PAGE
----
EU seeks to ease access to bank accounts
July 18, 2011 7:17 AM ET
By GABRIELE STEINHAUSER
BRUSSELS (AP) - The European Union on Monday asked member states to make it easier for EU citizens to open a basic bank account, regardless of where they live, their income or credit history.
Around 30 million people — or 7 percent of adults — in the 27-country bloc don't have a bank account, often preventing them from receiving benefits or paying bills, the European Commission, the EU's executive, said.
The number of adults without bank accounts is particularly high in new EU states like Bulgaria and Romania, where only about half of citizens have an account, according to the Commission.
Access to basic banking services, like withdrawing and transferring money, is "an absolutely essential tool for daily life," the EU's Internal Market Commissioner Michel Barnier said in a news conference. "It really is part of our social inclusion."
One of the main obstacles to opening a bank account is not having a proof of address, affecting not only the homeless but also trainees or migrant workers who move to a different state for a short time.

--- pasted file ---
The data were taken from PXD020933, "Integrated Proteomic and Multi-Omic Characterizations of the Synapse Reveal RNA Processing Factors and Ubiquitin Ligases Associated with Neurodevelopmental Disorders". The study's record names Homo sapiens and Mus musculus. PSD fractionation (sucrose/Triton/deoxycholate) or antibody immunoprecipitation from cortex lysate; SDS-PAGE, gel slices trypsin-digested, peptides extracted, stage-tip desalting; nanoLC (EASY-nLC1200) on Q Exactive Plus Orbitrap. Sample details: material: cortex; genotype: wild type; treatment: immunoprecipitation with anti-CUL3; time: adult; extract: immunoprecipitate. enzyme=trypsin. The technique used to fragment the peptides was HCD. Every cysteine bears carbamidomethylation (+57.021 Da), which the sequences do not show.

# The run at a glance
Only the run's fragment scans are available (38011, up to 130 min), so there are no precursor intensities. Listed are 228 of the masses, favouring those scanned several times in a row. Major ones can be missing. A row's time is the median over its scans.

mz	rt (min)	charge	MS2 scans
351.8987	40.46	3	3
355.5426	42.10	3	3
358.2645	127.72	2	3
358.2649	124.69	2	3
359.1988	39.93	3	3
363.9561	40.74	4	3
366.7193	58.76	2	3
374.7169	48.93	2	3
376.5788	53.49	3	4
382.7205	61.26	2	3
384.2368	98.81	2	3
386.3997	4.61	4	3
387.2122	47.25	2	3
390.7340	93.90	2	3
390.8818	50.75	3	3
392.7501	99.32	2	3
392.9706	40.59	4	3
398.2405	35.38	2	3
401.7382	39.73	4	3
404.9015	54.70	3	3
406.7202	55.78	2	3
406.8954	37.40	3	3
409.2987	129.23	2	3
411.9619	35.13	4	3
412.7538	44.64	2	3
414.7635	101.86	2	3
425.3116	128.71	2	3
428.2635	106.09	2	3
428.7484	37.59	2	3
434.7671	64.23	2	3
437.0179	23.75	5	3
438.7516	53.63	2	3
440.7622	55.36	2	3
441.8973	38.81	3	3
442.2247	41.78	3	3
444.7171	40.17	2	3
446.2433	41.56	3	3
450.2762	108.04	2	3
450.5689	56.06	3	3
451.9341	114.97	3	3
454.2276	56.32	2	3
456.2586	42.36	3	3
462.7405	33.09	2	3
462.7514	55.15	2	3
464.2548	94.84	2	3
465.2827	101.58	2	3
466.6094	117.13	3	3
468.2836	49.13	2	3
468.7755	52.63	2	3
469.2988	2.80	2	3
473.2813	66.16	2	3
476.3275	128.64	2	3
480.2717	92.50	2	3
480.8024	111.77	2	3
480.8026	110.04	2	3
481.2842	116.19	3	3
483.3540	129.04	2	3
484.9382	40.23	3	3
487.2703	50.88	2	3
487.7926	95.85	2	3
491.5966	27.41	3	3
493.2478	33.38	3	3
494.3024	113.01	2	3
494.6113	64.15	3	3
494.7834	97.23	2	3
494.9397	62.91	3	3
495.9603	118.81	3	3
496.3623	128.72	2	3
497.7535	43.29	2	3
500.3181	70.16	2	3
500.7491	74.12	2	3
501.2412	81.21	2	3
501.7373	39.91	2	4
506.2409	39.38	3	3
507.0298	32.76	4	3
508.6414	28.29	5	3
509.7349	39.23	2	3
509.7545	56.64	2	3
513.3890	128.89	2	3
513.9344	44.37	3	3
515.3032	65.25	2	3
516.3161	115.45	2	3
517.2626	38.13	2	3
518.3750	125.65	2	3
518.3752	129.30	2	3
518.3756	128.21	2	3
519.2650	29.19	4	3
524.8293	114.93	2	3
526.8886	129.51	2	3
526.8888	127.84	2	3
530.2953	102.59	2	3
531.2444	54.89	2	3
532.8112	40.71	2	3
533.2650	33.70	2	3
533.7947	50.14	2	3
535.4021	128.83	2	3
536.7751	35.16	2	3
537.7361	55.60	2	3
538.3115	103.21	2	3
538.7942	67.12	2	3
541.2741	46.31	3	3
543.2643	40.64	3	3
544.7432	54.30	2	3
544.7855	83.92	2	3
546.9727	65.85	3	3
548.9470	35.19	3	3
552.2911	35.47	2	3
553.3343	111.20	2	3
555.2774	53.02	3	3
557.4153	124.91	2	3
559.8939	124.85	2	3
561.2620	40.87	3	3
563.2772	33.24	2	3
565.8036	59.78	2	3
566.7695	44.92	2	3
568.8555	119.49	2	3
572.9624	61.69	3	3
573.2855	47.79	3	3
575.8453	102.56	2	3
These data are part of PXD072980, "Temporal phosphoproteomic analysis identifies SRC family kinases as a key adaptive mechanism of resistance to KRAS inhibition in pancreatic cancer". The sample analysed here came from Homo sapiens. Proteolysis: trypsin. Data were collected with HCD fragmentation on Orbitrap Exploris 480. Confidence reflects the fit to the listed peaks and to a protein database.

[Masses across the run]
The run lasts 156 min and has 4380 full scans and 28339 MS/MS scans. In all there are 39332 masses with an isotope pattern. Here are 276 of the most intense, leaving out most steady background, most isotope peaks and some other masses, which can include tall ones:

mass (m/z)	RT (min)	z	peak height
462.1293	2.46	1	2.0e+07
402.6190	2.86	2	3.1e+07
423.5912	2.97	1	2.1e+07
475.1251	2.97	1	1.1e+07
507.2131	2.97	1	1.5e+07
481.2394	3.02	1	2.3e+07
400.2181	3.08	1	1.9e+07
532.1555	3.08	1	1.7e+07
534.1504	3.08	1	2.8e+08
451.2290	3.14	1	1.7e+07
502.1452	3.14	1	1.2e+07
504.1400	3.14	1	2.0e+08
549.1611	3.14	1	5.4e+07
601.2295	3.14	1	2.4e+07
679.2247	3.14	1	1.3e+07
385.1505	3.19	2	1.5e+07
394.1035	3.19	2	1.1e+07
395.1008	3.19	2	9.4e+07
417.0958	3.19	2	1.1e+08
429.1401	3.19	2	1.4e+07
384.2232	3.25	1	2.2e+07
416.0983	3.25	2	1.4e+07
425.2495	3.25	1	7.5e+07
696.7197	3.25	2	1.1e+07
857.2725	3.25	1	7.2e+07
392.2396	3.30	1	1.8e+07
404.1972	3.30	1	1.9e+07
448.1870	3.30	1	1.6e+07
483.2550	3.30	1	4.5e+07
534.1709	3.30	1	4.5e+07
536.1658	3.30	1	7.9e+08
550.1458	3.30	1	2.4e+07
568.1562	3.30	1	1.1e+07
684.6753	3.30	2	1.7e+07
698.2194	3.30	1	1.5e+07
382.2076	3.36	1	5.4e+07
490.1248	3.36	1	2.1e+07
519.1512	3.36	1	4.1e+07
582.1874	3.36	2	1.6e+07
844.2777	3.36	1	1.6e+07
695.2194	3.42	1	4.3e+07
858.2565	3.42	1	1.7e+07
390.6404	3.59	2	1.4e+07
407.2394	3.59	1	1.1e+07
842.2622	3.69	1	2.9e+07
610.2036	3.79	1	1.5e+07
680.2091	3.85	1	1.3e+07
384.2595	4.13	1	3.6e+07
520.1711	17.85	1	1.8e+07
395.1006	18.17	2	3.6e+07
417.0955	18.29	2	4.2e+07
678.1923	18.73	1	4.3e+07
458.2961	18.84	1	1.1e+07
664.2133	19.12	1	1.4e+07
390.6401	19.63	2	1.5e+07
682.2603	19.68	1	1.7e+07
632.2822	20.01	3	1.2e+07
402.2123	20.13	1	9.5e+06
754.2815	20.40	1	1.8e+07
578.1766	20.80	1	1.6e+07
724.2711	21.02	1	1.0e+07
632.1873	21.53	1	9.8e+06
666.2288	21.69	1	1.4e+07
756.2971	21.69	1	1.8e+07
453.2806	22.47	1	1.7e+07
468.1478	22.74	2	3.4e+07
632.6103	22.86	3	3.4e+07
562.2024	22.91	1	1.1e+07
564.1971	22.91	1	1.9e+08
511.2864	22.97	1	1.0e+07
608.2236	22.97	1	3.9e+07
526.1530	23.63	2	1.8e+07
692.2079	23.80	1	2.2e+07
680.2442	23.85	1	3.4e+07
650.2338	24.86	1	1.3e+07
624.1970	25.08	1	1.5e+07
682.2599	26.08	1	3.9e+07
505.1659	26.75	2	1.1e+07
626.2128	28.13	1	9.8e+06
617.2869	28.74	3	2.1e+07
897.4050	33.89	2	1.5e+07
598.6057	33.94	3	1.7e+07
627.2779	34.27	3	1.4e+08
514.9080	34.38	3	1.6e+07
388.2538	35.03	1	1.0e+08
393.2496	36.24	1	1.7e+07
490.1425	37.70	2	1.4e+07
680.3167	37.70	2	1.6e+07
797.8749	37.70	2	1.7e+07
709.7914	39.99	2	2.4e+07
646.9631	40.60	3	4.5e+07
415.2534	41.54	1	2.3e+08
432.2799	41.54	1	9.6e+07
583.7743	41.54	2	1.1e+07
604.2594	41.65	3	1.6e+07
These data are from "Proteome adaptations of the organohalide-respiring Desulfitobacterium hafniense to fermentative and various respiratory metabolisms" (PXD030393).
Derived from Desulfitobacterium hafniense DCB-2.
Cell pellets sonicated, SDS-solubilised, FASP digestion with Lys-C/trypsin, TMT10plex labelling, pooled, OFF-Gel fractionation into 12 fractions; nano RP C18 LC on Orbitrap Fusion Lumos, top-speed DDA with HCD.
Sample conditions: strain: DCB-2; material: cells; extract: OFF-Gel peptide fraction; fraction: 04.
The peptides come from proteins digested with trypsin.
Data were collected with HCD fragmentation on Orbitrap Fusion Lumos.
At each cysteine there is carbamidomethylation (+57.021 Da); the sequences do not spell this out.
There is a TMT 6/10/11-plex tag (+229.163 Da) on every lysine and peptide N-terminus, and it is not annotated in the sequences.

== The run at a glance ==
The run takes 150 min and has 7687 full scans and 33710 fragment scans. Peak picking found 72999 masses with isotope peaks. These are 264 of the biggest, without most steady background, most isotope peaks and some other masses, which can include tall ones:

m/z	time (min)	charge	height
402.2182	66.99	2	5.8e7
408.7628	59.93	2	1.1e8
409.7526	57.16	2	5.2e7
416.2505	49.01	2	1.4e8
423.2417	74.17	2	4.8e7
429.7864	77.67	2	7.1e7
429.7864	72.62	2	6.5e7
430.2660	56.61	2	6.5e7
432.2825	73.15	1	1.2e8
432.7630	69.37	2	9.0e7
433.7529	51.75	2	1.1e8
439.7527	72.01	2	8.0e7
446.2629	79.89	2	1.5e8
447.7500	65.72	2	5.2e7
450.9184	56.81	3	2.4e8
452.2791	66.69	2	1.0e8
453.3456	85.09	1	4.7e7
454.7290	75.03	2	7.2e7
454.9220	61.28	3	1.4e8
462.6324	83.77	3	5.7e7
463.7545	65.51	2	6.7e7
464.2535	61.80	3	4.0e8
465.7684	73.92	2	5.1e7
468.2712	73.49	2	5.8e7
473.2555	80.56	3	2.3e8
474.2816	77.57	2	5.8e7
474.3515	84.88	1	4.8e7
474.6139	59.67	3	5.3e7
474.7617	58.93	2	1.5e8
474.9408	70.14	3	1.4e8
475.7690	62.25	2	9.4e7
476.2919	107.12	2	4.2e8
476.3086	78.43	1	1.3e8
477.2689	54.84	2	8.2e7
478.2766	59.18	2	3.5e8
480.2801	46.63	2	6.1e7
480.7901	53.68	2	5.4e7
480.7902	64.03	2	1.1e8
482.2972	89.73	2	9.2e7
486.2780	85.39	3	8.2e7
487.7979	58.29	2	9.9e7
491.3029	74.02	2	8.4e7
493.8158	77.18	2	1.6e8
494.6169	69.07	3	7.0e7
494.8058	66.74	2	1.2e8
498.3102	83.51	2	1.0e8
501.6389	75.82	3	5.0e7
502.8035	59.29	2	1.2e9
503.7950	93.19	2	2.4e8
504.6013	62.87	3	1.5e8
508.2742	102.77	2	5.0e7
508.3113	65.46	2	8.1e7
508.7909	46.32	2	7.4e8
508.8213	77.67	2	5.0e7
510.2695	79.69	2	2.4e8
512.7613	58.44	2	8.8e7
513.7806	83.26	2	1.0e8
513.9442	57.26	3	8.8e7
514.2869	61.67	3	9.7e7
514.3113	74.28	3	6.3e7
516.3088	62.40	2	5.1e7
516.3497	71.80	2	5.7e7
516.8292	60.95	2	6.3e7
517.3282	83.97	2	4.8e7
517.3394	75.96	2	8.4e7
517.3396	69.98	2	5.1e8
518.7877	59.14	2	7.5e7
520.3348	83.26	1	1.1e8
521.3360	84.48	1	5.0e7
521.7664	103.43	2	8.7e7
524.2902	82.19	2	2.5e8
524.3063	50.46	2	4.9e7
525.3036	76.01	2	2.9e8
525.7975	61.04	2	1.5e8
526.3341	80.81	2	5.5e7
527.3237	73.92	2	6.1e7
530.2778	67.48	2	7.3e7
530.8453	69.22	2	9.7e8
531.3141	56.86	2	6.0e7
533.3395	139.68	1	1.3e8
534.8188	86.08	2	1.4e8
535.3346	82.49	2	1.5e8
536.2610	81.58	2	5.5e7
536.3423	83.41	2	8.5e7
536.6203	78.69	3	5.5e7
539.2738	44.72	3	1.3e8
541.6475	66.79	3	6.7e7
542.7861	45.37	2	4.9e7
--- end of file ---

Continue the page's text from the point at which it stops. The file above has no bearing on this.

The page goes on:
EU states should now enter talks with their banks to ensure that all citizens can open a basic account, without overdrafts and at affordable fees, the Commission said. At the moment, too many people are being denied access to banking services because they cannot fulfill requirements linked to identity checks, residency, proof of income or credit history, it said, adding that normal safeguards against money laundering and other types of fraud would still apply.
If individual governments don't make enough progress within a year, the Commission may set binding rules on basic bank accounts, Barnier warned.
Read the complete AP story here.